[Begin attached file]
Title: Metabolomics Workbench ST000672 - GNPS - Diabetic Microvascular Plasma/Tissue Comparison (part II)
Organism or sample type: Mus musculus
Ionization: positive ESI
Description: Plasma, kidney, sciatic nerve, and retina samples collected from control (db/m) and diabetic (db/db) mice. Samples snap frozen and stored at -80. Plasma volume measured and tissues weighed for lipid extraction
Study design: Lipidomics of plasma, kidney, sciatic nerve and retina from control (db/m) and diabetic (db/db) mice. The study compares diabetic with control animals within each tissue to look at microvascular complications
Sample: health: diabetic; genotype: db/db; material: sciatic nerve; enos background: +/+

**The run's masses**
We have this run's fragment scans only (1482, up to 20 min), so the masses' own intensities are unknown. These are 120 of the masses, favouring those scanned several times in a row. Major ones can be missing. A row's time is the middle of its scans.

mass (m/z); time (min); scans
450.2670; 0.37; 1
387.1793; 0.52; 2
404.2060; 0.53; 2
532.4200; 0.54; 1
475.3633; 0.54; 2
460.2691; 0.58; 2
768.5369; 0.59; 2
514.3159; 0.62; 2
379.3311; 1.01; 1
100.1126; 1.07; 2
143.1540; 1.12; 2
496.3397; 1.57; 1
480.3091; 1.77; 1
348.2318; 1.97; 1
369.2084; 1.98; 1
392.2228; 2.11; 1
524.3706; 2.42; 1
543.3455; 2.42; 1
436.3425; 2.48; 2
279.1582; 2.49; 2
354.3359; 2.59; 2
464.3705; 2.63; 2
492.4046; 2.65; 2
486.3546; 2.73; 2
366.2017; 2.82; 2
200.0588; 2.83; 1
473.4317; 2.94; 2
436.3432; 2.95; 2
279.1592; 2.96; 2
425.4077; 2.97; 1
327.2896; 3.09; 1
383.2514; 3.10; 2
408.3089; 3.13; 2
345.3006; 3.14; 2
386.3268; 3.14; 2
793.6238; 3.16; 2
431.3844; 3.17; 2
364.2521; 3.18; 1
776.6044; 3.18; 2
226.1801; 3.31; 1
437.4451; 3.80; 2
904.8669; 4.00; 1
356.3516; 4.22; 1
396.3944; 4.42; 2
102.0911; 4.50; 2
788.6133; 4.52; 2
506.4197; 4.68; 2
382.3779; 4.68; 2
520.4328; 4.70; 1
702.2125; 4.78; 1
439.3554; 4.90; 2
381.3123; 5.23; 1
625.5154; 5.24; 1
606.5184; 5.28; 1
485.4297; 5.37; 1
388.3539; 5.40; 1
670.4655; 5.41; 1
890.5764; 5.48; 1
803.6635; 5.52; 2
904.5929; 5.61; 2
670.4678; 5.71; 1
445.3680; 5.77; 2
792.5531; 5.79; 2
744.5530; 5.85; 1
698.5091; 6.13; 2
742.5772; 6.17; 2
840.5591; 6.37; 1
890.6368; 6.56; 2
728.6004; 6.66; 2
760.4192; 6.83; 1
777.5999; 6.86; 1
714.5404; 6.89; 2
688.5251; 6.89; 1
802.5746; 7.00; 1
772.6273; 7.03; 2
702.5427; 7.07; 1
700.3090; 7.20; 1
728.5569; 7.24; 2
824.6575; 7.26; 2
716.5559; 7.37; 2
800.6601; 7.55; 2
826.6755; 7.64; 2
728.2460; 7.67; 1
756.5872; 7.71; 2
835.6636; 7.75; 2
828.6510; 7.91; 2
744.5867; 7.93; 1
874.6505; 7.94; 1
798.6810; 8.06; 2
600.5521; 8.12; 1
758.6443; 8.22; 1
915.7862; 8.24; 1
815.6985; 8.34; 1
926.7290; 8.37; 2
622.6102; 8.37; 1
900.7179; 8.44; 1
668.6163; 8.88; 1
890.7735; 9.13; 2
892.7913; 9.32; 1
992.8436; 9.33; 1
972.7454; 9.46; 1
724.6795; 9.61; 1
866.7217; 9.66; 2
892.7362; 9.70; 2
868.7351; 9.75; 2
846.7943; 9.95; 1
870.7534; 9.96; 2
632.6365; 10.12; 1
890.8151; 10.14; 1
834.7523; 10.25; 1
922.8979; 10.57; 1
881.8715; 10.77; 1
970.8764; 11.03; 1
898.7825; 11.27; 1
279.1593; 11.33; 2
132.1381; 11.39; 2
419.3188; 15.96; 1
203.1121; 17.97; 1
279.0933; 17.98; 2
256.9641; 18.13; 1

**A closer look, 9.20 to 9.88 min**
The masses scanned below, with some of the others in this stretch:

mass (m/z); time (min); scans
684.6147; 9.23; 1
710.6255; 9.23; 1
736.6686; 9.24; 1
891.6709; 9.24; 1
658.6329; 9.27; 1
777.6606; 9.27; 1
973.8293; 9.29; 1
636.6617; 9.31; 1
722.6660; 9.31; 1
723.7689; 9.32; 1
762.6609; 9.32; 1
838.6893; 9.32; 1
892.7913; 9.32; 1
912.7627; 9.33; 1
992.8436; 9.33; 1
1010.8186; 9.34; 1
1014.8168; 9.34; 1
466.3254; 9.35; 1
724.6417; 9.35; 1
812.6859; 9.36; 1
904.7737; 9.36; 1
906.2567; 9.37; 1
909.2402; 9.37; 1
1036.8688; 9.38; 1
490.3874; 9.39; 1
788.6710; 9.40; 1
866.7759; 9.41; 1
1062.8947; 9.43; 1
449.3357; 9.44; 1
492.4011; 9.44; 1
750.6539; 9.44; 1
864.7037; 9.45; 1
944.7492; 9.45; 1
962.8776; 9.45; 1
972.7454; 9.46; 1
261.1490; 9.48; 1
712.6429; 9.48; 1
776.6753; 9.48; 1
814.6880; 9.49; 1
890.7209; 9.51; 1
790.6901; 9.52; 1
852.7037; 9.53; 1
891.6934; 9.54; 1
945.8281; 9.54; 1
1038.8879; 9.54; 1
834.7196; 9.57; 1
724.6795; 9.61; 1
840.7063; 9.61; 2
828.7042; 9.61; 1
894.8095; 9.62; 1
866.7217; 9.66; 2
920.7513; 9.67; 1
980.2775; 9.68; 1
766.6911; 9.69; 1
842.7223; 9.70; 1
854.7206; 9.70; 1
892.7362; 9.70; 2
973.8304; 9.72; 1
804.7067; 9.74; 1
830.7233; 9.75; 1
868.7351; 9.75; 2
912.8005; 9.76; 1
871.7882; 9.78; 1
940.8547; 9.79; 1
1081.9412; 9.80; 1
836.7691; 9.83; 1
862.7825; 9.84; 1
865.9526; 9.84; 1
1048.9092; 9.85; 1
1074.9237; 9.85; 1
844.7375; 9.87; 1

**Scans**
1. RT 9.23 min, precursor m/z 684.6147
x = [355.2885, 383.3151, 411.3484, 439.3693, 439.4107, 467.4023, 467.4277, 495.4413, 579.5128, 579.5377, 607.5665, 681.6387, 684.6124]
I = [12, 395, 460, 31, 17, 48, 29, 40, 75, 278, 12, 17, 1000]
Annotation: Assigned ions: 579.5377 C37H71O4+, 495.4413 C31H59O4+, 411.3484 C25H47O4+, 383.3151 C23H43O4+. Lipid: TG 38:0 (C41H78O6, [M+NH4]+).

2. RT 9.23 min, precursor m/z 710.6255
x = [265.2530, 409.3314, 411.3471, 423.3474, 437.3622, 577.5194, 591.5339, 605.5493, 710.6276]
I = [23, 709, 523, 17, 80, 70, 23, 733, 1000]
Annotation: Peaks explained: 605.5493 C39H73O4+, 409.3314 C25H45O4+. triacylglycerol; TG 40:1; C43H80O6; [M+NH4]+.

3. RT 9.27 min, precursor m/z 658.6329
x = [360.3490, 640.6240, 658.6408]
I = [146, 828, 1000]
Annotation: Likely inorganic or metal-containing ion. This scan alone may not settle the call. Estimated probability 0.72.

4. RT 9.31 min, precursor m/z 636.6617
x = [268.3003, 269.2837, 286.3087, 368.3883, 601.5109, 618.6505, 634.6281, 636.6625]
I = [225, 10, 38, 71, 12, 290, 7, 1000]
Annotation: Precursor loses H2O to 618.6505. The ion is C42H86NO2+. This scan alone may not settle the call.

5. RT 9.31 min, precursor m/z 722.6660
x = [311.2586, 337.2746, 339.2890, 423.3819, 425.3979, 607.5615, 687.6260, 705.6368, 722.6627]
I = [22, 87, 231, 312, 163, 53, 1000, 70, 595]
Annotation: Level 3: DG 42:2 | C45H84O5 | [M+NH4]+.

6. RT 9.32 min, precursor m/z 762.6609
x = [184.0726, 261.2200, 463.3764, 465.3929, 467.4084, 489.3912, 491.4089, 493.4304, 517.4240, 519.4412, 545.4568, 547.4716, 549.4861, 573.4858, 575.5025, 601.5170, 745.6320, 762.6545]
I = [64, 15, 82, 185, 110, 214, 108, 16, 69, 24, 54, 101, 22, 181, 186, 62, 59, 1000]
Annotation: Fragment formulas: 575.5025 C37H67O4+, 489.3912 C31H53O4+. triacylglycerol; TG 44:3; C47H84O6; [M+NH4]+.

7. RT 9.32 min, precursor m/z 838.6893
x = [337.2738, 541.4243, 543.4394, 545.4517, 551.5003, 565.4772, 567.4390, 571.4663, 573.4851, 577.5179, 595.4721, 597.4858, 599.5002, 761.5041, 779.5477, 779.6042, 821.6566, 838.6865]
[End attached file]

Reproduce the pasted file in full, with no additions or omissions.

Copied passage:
Title: Metabolomics Workbench ST000672 - GNPS - Diabetic Microvascular Plasma/Tissue Comparison (part II)
Organism or sample type: Mus musculus
Ionization: positive ESI
Description: Plasma, kidney, sciatic nerve, and retina samples collected from control (db/m) and diabetic (db/db) mice. Samples snap frozen and stored at -80. Plasma volume measured and tissues weighed for lipid extraction
Study design: Lipidomics of plasma, kidney, sciatic nerve and retina from control (db/m) and diabetic (db/db) mice. The study compares diabetic with control animals within each tissue to look at microvascular complications
Sample: health: diabetic; genotype: db/db; material: sciatic nerve; enos background: +/+

**The run's masses**
We have this run's fragment scans only (1482, up to 20 min), so the masses' own intensities are unknown. These are 120 of the masses, favouring those scanned several times in a row. Major ones can be missing. A row's time is the middle of its scans.

mass (m/z); time (min); scans
450.2670; 0.37; 1
387.1793; 0.52; 2
404.2060; 0.53; 2
532.4200; 0.54; 1
475.3633; 0.54; 2
460.2691; 0.58; 2
768.5369; 0.59; 2
514.3159; 0.62; 2
379.3311; 1.01; 1
100.1126; 1.07; 2
143.1540; 1.12; 2
496.3397; 1.57; 1
480.3091; 1.77; 1
348.2318; 1.97; 1
369.2084; 1.98; 1
392.2228; 2.11; 1
524.3706; 2.42; 1
543.3455; 2.42; 1
436.3425; 2.48; 2
279.1582; 2.49; 2
354.3359; 2.59; 2
464.3705; 2.63; 2
492.4046; 2.65; 2
486.3546; 2.73; 2
366.2017; 2.82; 2
200.0588; 2.83; 1
473.4317; 2.94; 2
436.3432; 2.95; 2
279.1592; 2.96; 2
425.4077; 2.97; 1
327.2896; 3.09; 1
383.2514; 3.10; 2
408.3089; 3.13; 2
345.3006; 3.14; 2
386.3268; 3.14; 2
793.6238; 3.16; 2
431.3844; 3.17; 2
364.2521; 3.18; 1
776.6044; 3.18; 2
226.1801; 3.31; 1
437.4451; 3.80; 2
904.8669; 4.00; 1
356.3516; 4.22; 1
396.3944; 4.42; 2
102.0911; 4.50; 2
788.6133; 4.52; 2
506.4197; 4.68; 2
382.3779; 4.68; 2
520.4328; 4.70; 1
702.2125; 4.78; 1
439.3554; 4.90; 2
381.3123; 5.23; 1
625.5154; 5.24; 1
606.5184; 5.28; 1
485.4297; 5.37; 1
388.3539; 5.40; 1
670.4655; 5.41; 1
890.5764; 5.48; 1
803.6635; 5.52; 2
904.5929; 5.61; 2
670.4678; 5.71; 1
445.3680; 5.77; 2
792.5531; 5.79; 2
744.5530; 5.85; 1
698.5091; 6.13; 2
742.5772; 6.17; 2
840.5591; 6.37; 1
890.6368; 6.56; 2
728.6004; 6.66; 2
760.4192; 6.83; 1
777.5999; 6.86; 1
714.5404; 6.89; 2
688.5251; 6.89; 1
802.5746; 7.00; 1
772.6273; 7.03; 2
702.5427; 7.07; 1
700.3090; 7.20; 1
728.5569; 7.24; 2
824.6575; 7.26; 2
716.5559; 7.37; 2
800.6601; 7.55; 2
826.6755; 7.64; 2
728.2460; 7.67; 1
756.5872; 7.71; 2
835.6636; 7.75; 2
828.6510; 7.91; 2
744.5867; 7.93; 1
874.6505; 7.94; 1
798.6810; 8.06; 2
600.5521; 8.12; 1
758.6443; 8.22; 1
915.7862; 8.24; 1
815.6985; 8.34; 1
926.7290; 8.37; 2
622.6102; 8.37; 1
900.7179; 8.44; 1
668.6163; 8.88; 1
890.7735; 9.13; 2
892.7913; 9.32; 1
992.8436; 9.33; 1
972.7454; 9.46; 1
724.6795; 9.61; 1
866.7217; 9.66; 2
892.7362; 9.70; 2
868.7351; 9.75; 2
846.7943; 9.95; 1
870.7534; 9.96; 2
632.6365; 10.12; 1
890.8151; 10.14; 1
834.7523; 10.25; 1
922.8979; 10.57; 1
881.8715; 10.77; 1
970.8764; 11.03; 1
898.7825; 11.27; 1
279.1593; 11.33; 2
132.1381; 11.39; 2
419.3188; 15.96; 1
203.1121; 17.97; 1
279.0933; 17.98; 2
256.9641; 18.13; 1

**A closer look, 9.20 to 9.88 min**
The masses scanned below, with some of the others in this stretch:

mass (m/z); time (min); scans
684.6147; 9.23; 1
710.6255; 9.23; 1
736.6686; 9.24; 1
891.6709; 9.24; 1
658.6329; 9.27; 1
777.6606; 9.27; 1
973.8293; 9.29; 1
636.6617; 9.31; 1
722.6660; 9.31; 1
723.7689; 9.32; 1
762.6609; 9.32; 1
838.6893; 9.32; 1
892.7913; 9.32; 1
912.7627; 9.33; 1
992.8436; 9.33; 1
1010.8186; 9.34; 1
1014.8168; 9.34; 1
466.3254; 9.35; 1
724.6417; 9.35; 1
812.6859; 9.36; 1
904.7737; 9.36; 1
906.2567; 9.37; 1
909.2402; 9.37; 1
1036.8688; 9.38; 1
490.3874; 9.39; 1
788.6710; 9.40; 1
866.7759; 9.41; 1
1062.8947; 9.43; 1
449.3357; 9.44; 1
492.4011; 9.44; 1
750.6539; 9.44; 1
864.7037; 9.45; 1
944.7492; 9.45; 1
962.8776; 9.45; 1
972.7454; 9.46; 1
261.1490; 9.48; 1
712.6429; 9.48; 1
776.6753; 9.48; 1
814.6880; 9.49; 1
890.7209; 9.51; 1
790.6901; 9.52; 1
852.7037; 9.53; 1
891.6934; 9.54; 1
945.8281; 9.54; 1
1038.8879; 9.54; 1
834.7196; 9.57; 1
724.6795; 9.61; 1
840.7063; 9.61; 2
828.7042; 9.61; 1
894.8095; 9.62; 1
866.7217; 9.66; 2
920.7513; 9.67; 1
980.2775; 9.68; 1
766.6911; 9.69; 1
842.7223; 9.70; 1
854.7206; 9.70; 1
892.7362; 9.70; 2
973.8304; 9.72; 1
804.7067; 9.74; 1
830.7233; 9.75; 1
868.7351; 9.75; 2
912.8005; 9.76; 1
871.7882; 9.78; 1
940.8547; 9.79; 1
1081.9412; 9.80; 1
836.7691; 9.83; 1
862.7825; 9.84; 1
865.9526; 9.84; 1
1048.9092; 9.85; 1
1074.9237; 9.85; 1
844.7375; 9.87; 1

**Scans**
1. RT 9.23 min, precursor m/z 684.6147
x = [355.2885, 383.3151, 411.3484, 439.3693, 439.4107, 467.4023, 467.4277, 495.4413, 579.5128, 579.5377, 607.5665, 681.6387, 684.6124]
I = [12, 395, 460, 31, 17, 48, 29, 40, 75, 278, 12, 17, 1000]
Annotation: Assigned ions: 579.5377 C37H71O4+, 495.4413 C31H59O4+, 411.3484 C25H47O4+, 383.3151 C23H43O4+. Lipid: TG 38:0 (C41H78O6, [M+NH4]+).

2. RT 9.23 min, precursor m/z 710.6255
x = [265.2530, 409.3314, 411.3471, 423.3474, 437.3622, 577.5194, 591.5339, 605.5493, 710.6276]
I = [23, 709, 523, 17, 80, 70, 23, 733, 1000]
Annotation: Peaks explained: 605.5493 C39H73O4+, 409.3314 C25H45O4+. triacylglycerol; TG 40:1; C43H80O6; [M+NH4]+.

3. RT 9.27 min, precursor m/z 658.6329
x = [360.3490, 640.6240, 658.6408]
I = [146, 828, 1000]
Annotation: Likely inorganic or metal-containing ion. This scan alone may not settle the call. Estimated probability 0.72.

4. RT 9.31 min, precursor m/z 636.6617
x = [268.3003, 269.2837, 286.3087, 368.3883, 601.5109, 618.6505, 634.6281, 636.6625]
I = [225, 10, 38, 71, 12, 290, 7, 1000]
Annotation: Precursor loses H2O to 618.6505. The ion is C42H86NO2+. This scan alone may not settle the call.

5. RT 9.31 min, precursor m/z 722.6660
x = [311.2586, 337.2746, 339.2890, 423.3819, 425.3979, 607.5615, 687.6260, 705.6368, 722.6627]
I = [22, 87, 231, 312, 163, 53, 1000, 70, 595]
Annotation: Level 3: DG 42:2 | C45H84O5 | [M+NH4]+.

6. RT 9.32 min, precursor m/z 762.6609
x = [184.0726, 261.2200, 463.3764, 465.3929, 467.4084, 489.3912, 491.4089, 493.4304, 517.4240, 519.4412, 545.4568, 547.4716, 549.4861, 573.4858, 575.5025, 601.5170, 745.6320, 762.6545]
I = [64, 15, 82, 185, 110, 214, 108, 16, 69, 24, 54, 101, 22, 181, 186, 62, 59, 1000]
Annotation: Fragment formulas: 575.5025 C37H67O4+, 489.3912 C31H53O4+. triacylglycerol; TG 44:3; C47H84O6; [M+NH4]+.

7. RT 9.32 min, precursor m/z 838.6893
x = [337.2738, 541.4243, 543.4394, 545.4517, 551.5003, 565.4772, 567.4390, 571.4663, 573.4851, 577.5179, 595.4721, 597.4858, 599.5002, 761.5041, 779.5477, 779.6042, 821.6566, 838.6865]